After the overnight blow and yesterday morning's big seas we spent a relatively leisurely day "recovering" reaching under part genoa and staysail in bright sunshine in big seas with the odd small breaking crest. If that's what 40 knots produces, what's it like when it's windy? Lunch provided the energy to get the sails up and get going again and we had a good afternoon and evening doing 6+ in calmer seas.
Dougie organised a ship's Tombola this morning and, to increase your chances of winning you paid an extra 50p to get your name in twice. Little did us suckers know the prize was cleaning the heads. Poor Phil; fixes the steering, fits the lee cloths, repairs the engine and is currently cleaning the bogs - then he's going to make lunch!
Plenty wind in the boat today but hee haw outside. . On sailing; we had good winds until about 23:00 when the wind turned east, on the nose and faded to a few knots. The engine has therefore been running for the last 10 hours and we're all going deaf. We should be getting 14 - 20 knots from NE but for the last 6 hours we've had nothing except 2 metre swell and no wind and the boat is again rolling like a pig and, despite our attempts last night to pad everything so we could run quiet, life inside is back to the spanners in a washing machine deal. It seems as if the boat gets into a critical cadence with the waves and the roll gets more and more wild until the rhythm is broken and we roll into an oncoming waves and that stabilises us again - until the next one.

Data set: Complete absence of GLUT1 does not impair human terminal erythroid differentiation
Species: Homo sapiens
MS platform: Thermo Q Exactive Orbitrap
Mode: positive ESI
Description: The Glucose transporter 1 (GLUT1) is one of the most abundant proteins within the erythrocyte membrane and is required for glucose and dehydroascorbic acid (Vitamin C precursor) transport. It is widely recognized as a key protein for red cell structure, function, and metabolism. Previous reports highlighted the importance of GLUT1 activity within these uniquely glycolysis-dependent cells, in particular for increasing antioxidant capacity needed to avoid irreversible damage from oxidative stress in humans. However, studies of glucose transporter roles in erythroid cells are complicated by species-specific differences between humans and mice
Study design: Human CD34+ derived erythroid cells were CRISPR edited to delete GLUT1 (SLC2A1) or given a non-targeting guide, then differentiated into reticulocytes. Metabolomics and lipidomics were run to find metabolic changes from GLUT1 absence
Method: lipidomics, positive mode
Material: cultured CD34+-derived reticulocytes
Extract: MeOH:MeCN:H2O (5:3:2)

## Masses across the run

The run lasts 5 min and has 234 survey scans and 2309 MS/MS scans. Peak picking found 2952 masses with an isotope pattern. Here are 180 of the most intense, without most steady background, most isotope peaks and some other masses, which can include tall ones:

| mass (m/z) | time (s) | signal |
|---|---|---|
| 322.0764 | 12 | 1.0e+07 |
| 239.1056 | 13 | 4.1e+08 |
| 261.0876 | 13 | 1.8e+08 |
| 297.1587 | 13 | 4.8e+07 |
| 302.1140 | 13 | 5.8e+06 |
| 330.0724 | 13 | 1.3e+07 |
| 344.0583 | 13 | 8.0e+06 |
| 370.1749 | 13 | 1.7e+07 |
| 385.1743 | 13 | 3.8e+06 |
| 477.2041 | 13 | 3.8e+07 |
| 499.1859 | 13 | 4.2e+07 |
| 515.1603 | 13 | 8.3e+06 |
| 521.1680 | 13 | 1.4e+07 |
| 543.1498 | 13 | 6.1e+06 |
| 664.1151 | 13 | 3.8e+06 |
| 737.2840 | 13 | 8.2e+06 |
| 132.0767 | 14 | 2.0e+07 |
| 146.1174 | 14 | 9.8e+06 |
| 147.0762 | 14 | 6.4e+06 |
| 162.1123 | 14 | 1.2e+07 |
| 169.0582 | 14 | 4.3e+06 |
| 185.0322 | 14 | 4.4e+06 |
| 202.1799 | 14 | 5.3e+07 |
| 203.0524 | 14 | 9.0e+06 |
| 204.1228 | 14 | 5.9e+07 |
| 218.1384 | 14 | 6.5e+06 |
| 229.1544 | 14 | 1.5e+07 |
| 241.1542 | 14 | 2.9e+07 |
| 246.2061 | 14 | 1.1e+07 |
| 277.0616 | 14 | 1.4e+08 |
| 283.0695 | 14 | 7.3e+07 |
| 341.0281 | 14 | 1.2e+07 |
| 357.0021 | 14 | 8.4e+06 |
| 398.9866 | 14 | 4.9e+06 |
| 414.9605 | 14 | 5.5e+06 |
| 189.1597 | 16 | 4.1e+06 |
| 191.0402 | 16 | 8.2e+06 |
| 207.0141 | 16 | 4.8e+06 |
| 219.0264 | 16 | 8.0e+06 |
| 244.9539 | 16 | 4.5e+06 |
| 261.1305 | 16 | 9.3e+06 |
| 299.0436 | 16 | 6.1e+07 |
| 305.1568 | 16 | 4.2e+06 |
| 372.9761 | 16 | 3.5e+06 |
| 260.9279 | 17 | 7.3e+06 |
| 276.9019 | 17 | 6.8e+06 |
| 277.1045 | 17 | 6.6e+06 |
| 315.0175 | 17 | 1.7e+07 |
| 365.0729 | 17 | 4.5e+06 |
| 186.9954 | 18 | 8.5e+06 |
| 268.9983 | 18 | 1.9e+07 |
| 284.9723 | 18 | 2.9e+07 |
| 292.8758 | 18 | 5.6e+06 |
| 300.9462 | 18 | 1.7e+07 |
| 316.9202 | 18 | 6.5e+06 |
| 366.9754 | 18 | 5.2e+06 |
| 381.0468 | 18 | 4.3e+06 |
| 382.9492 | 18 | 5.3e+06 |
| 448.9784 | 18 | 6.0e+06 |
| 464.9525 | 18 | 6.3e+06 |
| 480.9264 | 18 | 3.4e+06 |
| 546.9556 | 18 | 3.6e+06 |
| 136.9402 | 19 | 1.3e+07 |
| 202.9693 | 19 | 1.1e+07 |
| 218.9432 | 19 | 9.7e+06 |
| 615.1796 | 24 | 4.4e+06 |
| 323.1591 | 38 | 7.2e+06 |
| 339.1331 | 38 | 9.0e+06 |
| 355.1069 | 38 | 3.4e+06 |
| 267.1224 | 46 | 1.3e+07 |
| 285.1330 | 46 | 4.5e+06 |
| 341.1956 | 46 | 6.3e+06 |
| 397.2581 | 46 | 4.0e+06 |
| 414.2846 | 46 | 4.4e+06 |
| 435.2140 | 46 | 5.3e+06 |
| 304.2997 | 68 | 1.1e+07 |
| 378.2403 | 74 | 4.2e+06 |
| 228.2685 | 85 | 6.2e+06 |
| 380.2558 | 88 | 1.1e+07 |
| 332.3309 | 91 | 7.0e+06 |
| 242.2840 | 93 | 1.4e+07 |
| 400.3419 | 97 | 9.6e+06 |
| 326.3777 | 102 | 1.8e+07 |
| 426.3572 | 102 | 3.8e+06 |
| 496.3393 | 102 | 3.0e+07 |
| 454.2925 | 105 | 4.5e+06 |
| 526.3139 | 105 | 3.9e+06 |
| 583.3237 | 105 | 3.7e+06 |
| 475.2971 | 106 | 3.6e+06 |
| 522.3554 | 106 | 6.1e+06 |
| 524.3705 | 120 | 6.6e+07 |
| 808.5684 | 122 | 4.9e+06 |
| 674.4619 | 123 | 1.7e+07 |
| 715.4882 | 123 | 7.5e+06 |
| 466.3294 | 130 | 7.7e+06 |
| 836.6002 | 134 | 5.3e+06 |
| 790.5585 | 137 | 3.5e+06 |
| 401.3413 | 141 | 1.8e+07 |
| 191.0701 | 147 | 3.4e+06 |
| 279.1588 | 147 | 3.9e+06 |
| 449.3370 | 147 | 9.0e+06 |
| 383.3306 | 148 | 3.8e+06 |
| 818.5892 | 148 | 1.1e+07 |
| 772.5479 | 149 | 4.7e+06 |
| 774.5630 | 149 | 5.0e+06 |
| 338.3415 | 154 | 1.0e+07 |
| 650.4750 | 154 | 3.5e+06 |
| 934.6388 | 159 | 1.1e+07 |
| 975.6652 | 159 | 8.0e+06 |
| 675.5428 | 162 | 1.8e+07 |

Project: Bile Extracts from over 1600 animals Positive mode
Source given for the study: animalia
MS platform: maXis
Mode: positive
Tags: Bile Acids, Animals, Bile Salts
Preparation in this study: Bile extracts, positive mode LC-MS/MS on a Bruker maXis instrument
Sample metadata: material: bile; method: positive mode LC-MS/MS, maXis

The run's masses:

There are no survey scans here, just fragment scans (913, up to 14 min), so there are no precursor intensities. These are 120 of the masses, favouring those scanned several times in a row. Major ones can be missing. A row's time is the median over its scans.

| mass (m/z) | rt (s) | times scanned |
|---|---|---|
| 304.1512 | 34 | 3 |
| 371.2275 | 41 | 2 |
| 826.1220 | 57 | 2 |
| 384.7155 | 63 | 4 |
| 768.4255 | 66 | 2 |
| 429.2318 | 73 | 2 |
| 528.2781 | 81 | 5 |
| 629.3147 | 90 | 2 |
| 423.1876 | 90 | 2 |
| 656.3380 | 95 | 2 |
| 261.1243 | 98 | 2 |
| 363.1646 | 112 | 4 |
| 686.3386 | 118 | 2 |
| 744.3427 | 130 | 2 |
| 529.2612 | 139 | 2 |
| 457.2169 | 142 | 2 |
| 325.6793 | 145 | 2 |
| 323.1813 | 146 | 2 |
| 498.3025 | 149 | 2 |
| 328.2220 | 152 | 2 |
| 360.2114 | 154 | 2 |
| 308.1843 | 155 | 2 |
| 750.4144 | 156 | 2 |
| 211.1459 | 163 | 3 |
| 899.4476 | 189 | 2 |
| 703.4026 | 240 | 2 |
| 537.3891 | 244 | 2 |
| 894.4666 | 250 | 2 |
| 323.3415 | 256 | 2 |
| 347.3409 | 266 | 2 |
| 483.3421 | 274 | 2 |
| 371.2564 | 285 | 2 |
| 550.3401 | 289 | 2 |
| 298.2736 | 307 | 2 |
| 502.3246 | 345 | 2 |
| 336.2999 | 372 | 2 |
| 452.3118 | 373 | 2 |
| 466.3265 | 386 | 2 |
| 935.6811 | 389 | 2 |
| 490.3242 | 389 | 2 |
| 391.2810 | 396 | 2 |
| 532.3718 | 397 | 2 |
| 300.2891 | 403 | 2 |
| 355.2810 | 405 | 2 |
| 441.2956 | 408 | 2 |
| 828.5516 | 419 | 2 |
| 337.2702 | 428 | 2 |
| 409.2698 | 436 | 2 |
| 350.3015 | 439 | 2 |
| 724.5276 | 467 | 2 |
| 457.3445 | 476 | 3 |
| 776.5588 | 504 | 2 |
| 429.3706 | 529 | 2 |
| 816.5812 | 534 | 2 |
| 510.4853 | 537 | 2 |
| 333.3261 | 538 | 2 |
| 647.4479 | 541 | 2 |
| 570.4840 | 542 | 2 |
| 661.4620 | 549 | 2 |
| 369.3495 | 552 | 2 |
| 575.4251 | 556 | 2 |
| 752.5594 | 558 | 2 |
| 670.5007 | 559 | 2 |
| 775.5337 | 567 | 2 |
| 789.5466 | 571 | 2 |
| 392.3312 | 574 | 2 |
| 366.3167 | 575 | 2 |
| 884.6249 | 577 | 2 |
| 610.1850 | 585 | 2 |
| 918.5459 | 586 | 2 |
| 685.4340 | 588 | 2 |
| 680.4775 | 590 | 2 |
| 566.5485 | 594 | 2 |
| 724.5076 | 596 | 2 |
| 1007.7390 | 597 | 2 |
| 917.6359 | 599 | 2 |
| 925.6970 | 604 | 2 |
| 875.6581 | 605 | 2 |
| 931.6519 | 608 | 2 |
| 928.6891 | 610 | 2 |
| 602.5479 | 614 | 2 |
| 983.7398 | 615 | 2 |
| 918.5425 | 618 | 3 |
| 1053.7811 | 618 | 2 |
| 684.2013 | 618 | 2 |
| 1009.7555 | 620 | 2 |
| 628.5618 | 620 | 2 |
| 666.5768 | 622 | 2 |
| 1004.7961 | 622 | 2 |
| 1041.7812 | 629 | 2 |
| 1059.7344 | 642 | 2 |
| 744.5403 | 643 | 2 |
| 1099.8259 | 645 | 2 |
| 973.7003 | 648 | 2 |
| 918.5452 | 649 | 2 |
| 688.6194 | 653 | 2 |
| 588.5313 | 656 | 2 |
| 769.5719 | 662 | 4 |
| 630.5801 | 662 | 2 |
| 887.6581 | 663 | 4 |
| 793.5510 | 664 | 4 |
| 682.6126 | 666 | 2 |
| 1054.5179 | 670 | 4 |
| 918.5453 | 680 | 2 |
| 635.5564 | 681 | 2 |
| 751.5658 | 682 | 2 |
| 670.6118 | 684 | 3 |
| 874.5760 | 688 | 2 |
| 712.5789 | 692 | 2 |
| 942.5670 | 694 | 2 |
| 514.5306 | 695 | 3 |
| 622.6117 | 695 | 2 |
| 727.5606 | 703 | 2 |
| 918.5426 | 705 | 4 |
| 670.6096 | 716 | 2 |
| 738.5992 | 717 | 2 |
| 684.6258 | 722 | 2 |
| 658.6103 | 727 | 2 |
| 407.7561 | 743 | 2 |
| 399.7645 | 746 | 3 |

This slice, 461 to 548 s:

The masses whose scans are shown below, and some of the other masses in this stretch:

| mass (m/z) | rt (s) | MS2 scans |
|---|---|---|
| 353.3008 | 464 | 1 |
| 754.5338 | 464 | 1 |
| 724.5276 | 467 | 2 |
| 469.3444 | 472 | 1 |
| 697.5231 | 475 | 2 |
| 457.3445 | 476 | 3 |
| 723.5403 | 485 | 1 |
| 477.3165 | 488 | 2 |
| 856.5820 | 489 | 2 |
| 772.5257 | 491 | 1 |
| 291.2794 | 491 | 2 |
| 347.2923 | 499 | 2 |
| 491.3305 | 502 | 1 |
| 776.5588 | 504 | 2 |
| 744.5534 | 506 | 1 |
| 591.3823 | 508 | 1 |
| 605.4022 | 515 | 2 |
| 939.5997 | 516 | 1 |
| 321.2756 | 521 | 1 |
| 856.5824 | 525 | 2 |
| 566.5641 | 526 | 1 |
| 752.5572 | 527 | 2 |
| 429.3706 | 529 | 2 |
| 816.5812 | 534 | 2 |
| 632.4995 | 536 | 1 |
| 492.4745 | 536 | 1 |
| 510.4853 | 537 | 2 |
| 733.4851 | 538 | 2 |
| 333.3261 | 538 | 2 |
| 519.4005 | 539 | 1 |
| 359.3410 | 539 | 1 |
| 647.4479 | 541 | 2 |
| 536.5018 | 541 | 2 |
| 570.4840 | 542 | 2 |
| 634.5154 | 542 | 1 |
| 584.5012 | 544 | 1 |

We just started a roll pattern again and our lucky Tombola winner flew out the bog followed by his bucket, cleaning fluids and mop. Poor Phil is now mopping the rest of the cabin. Really not what we expected in Trade Wind sailing. however, there are signs the wind will fill in shortly so that will help.
Last night motoring east. following the stars for navigation, just like Captain Fred, (Letton folk lore has it that "Cap'n Fred" navigated to Perth Australia from the UK without charts following the stars; and got bollocked by his bosses for it)
Dougie and Phil embarrassed me by producing a fresh version of my tinned lunchtime extravaganza of beans and more beans; a hedonistic mix of Heinz UK and Boston beans.
Did a stock count this morning and we're down to our last 28 litres of orange juice and 40 litres of milk. We've so much water we're going to shower once every 5 days whether we need it or not.
Lunch today looking like stew and corn currently defrosting on the worktop, the floor, the nav table....
We've had to motor so much the freezer has kept the ice from the 1st still frozen solid.
We've attempted to do our sun sights but, apart from creating stress fractures in our right arms from holding what seems like a 10lb sextant, the violent motion of the rolling makes it totally impossible.
Undeterred, Dougie is currently rushing to get it out, head on deck and get a sight. Given he could hardly get up the companionway the chances of getting it are pretty much nil.
Midday now passed and opinion is that it's absolutely impossible.
We crossed our first time zone last night so we are making progress. All is swell (get it?).